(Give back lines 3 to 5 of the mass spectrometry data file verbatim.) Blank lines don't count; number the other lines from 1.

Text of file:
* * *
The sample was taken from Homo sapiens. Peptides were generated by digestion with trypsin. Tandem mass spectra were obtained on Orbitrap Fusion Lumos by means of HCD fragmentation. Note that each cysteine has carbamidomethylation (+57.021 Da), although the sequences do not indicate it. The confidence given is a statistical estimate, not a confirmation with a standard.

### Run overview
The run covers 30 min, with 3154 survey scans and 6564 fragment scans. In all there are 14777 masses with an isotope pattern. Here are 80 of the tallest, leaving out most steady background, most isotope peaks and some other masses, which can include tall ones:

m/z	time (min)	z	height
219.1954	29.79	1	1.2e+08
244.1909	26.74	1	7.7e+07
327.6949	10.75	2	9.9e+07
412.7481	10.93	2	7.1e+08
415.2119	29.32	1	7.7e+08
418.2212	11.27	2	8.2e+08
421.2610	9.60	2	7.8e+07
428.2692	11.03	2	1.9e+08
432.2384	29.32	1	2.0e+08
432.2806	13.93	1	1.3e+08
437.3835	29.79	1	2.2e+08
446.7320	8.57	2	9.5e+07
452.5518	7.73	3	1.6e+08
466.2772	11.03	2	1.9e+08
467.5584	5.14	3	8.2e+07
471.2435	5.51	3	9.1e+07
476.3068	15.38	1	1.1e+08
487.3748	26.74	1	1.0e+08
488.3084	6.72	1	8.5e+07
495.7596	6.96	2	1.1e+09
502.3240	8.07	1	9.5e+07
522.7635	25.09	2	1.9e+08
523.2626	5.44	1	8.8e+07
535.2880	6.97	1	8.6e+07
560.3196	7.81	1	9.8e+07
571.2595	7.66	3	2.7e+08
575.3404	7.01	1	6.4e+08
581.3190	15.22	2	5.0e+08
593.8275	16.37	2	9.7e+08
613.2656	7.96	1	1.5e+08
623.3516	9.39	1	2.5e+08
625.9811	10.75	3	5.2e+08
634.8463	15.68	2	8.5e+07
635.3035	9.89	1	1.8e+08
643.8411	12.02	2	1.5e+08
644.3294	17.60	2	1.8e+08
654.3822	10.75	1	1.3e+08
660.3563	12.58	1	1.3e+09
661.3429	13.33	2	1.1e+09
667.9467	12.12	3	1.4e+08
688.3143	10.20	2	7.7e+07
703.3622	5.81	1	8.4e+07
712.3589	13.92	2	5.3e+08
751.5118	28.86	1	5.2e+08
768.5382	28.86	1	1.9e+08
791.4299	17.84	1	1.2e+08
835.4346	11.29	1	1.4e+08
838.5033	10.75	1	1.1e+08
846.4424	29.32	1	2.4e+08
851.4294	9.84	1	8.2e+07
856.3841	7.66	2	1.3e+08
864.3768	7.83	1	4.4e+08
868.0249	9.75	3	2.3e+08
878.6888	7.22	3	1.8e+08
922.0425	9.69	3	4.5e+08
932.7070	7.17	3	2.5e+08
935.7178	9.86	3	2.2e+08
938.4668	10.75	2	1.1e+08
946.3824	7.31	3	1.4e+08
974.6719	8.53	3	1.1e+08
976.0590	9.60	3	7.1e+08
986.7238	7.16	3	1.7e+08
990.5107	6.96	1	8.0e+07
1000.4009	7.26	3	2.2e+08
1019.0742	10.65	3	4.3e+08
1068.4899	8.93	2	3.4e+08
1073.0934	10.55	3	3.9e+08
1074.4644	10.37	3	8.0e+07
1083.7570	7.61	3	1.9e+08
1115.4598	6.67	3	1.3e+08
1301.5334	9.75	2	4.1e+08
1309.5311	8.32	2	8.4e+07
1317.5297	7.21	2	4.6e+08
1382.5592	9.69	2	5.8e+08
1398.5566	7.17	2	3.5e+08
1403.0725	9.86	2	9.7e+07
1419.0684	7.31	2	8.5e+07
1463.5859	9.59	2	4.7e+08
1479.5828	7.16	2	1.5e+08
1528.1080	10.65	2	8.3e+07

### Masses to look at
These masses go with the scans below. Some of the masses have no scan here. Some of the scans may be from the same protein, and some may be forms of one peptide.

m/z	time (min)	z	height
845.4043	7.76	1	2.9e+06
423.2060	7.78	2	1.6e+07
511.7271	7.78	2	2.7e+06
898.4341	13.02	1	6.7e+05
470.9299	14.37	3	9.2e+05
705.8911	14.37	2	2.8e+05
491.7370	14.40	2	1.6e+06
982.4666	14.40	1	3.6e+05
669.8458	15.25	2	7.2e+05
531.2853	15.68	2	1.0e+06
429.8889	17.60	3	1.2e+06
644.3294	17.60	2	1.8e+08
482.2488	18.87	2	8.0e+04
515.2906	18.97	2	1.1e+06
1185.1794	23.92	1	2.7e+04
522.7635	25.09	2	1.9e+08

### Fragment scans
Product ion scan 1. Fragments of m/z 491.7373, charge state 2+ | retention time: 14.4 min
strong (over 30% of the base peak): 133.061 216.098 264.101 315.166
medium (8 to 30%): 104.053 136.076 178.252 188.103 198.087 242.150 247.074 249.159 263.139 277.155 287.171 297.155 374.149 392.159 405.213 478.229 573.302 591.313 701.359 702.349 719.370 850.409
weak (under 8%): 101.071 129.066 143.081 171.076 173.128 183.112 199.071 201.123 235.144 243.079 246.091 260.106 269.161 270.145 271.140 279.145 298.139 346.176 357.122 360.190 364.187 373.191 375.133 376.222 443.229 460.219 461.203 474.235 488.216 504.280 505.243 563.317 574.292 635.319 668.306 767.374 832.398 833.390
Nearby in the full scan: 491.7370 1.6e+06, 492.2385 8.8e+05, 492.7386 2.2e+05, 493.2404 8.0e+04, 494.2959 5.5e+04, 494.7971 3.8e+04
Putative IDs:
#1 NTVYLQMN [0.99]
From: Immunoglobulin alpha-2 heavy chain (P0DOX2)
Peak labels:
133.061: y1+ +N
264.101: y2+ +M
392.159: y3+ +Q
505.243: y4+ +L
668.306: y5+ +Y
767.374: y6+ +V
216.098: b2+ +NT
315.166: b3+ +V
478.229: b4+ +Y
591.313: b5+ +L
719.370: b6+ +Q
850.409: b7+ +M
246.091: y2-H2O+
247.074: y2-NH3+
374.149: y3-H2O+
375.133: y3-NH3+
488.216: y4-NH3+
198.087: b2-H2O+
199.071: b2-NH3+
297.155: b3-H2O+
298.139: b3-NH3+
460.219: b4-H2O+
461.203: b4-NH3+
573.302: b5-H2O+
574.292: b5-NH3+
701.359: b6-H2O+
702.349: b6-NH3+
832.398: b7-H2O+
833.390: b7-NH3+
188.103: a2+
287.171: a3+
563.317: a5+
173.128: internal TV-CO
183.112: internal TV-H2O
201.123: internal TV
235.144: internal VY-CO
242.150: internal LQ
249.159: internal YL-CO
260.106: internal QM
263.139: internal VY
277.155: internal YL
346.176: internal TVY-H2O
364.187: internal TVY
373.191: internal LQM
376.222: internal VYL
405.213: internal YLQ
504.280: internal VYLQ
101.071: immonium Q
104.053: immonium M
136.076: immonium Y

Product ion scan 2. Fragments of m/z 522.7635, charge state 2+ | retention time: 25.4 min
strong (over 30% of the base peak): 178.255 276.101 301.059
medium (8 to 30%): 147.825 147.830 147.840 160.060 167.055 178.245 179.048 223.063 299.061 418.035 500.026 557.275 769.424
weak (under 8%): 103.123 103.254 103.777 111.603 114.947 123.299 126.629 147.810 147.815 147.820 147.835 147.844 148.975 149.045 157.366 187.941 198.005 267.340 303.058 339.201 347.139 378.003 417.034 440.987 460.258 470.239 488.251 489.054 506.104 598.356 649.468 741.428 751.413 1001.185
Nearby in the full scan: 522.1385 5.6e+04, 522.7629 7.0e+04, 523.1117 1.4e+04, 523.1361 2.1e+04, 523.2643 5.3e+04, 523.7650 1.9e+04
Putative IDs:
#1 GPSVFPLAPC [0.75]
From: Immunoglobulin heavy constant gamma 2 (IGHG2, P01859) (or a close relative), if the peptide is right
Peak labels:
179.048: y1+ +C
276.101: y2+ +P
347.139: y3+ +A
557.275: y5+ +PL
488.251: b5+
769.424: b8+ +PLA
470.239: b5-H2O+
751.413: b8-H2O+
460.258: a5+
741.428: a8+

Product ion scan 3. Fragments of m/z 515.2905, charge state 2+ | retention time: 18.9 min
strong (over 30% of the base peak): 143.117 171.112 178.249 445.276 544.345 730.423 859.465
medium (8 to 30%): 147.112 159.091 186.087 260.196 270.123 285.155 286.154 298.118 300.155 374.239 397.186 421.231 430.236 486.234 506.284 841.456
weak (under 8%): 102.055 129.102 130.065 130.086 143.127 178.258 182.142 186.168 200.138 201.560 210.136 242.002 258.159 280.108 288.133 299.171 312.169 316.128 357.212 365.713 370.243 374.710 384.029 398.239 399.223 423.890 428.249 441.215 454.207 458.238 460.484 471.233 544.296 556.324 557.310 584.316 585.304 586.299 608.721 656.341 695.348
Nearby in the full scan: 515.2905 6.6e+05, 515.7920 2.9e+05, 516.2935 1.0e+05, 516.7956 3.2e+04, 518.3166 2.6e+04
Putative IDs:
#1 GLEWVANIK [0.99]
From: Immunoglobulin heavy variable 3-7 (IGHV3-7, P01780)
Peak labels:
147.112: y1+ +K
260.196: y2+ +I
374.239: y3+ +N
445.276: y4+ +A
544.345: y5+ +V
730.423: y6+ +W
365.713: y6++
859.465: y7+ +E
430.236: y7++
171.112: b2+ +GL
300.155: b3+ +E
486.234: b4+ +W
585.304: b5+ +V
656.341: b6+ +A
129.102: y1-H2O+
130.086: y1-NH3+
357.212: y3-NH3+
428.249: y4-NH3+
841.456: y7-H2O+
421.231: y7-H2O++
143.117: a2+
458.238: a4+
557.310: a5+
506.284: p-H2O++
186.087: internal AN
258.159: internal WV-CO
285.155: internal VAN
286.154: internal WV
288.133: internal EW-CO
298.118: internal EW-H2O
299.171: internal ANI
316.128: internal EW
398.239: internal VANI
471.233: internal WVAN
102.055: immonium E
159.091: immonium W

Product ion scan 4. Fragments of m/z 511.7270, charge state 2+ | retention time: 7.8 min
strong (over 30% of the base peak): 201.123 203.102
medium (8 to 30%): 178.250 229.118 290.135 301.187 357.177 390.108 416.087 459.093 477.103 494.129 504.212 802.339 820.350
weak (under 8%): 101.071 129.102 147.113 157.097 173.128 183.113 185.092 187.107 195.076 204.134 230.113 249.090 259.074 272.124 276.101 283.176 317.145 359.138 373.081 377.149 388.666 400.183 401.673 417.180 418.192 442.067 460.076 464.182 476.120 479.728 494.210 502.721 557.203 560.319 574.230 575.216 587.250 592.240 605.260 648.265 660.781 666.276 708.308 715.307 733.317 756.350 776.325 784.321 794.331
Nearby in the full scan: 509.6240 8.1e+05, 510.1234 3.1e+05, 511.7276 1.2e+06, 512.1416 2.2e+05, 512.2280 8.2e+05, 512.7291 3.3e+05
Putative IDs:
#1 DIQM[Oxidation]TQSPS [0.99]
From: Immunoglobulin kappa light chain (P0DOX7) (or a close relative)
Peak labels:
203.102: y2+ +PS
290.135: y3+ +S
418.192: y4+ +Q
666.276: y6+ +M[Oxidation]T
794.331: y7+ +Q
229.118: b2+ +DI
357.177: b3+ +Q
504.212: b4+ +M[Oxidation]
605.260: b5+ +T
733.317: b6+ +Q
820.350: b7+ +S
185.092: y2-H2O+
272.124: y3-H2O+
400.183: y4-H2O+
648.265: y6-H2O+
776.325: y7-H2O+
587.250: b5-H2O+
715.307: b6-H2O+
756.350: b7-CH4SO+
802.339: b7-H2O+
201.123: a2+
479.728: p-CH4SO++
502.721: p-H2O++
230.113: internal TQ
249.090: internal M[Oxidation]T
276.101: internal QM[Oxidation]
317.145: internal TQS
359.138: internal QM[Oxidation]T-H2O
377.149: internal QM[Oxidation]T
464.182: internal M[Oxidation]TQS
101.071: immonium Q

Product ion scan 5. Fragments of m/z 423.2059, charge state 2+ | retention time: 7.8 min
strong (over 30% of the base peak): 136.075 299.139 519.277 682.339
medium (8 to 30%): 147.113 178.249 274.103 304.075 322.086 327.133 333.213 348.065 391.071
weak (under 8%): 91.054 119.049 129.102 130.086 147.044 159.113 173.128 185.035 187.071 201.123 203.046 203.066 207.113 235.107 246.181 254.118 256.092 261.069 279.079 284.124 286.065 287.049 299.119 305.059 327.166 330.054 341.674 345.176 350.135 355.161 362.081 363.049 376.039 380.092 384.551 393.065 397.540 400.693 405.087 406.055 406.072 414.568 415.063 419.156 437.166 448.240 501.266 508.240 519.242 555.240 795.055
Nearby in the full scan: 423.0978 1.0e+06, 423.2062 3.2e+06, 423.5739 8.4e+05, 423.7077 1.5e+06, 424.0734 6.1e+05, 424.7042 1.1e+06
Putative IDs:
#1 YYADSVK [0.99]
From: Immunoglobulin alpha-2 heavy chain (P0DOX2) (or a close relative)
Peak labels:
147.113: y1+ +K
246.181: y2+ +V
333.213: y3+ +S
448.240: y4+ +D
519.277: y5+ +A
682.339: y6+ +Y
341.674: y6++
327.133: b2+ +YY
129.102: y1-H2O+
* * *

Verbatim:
The run covers 30 min, with 3154 survey scans and 6564 fragment scans. In all there are 14777 masses with an isotope pattern. Here are 80 of the tallest, leaving out most steady background, most isotope peaks and some other masses, which can include tall ones:

m/z	time (min)	z	height
219.1954	29.79	1	1.2e+08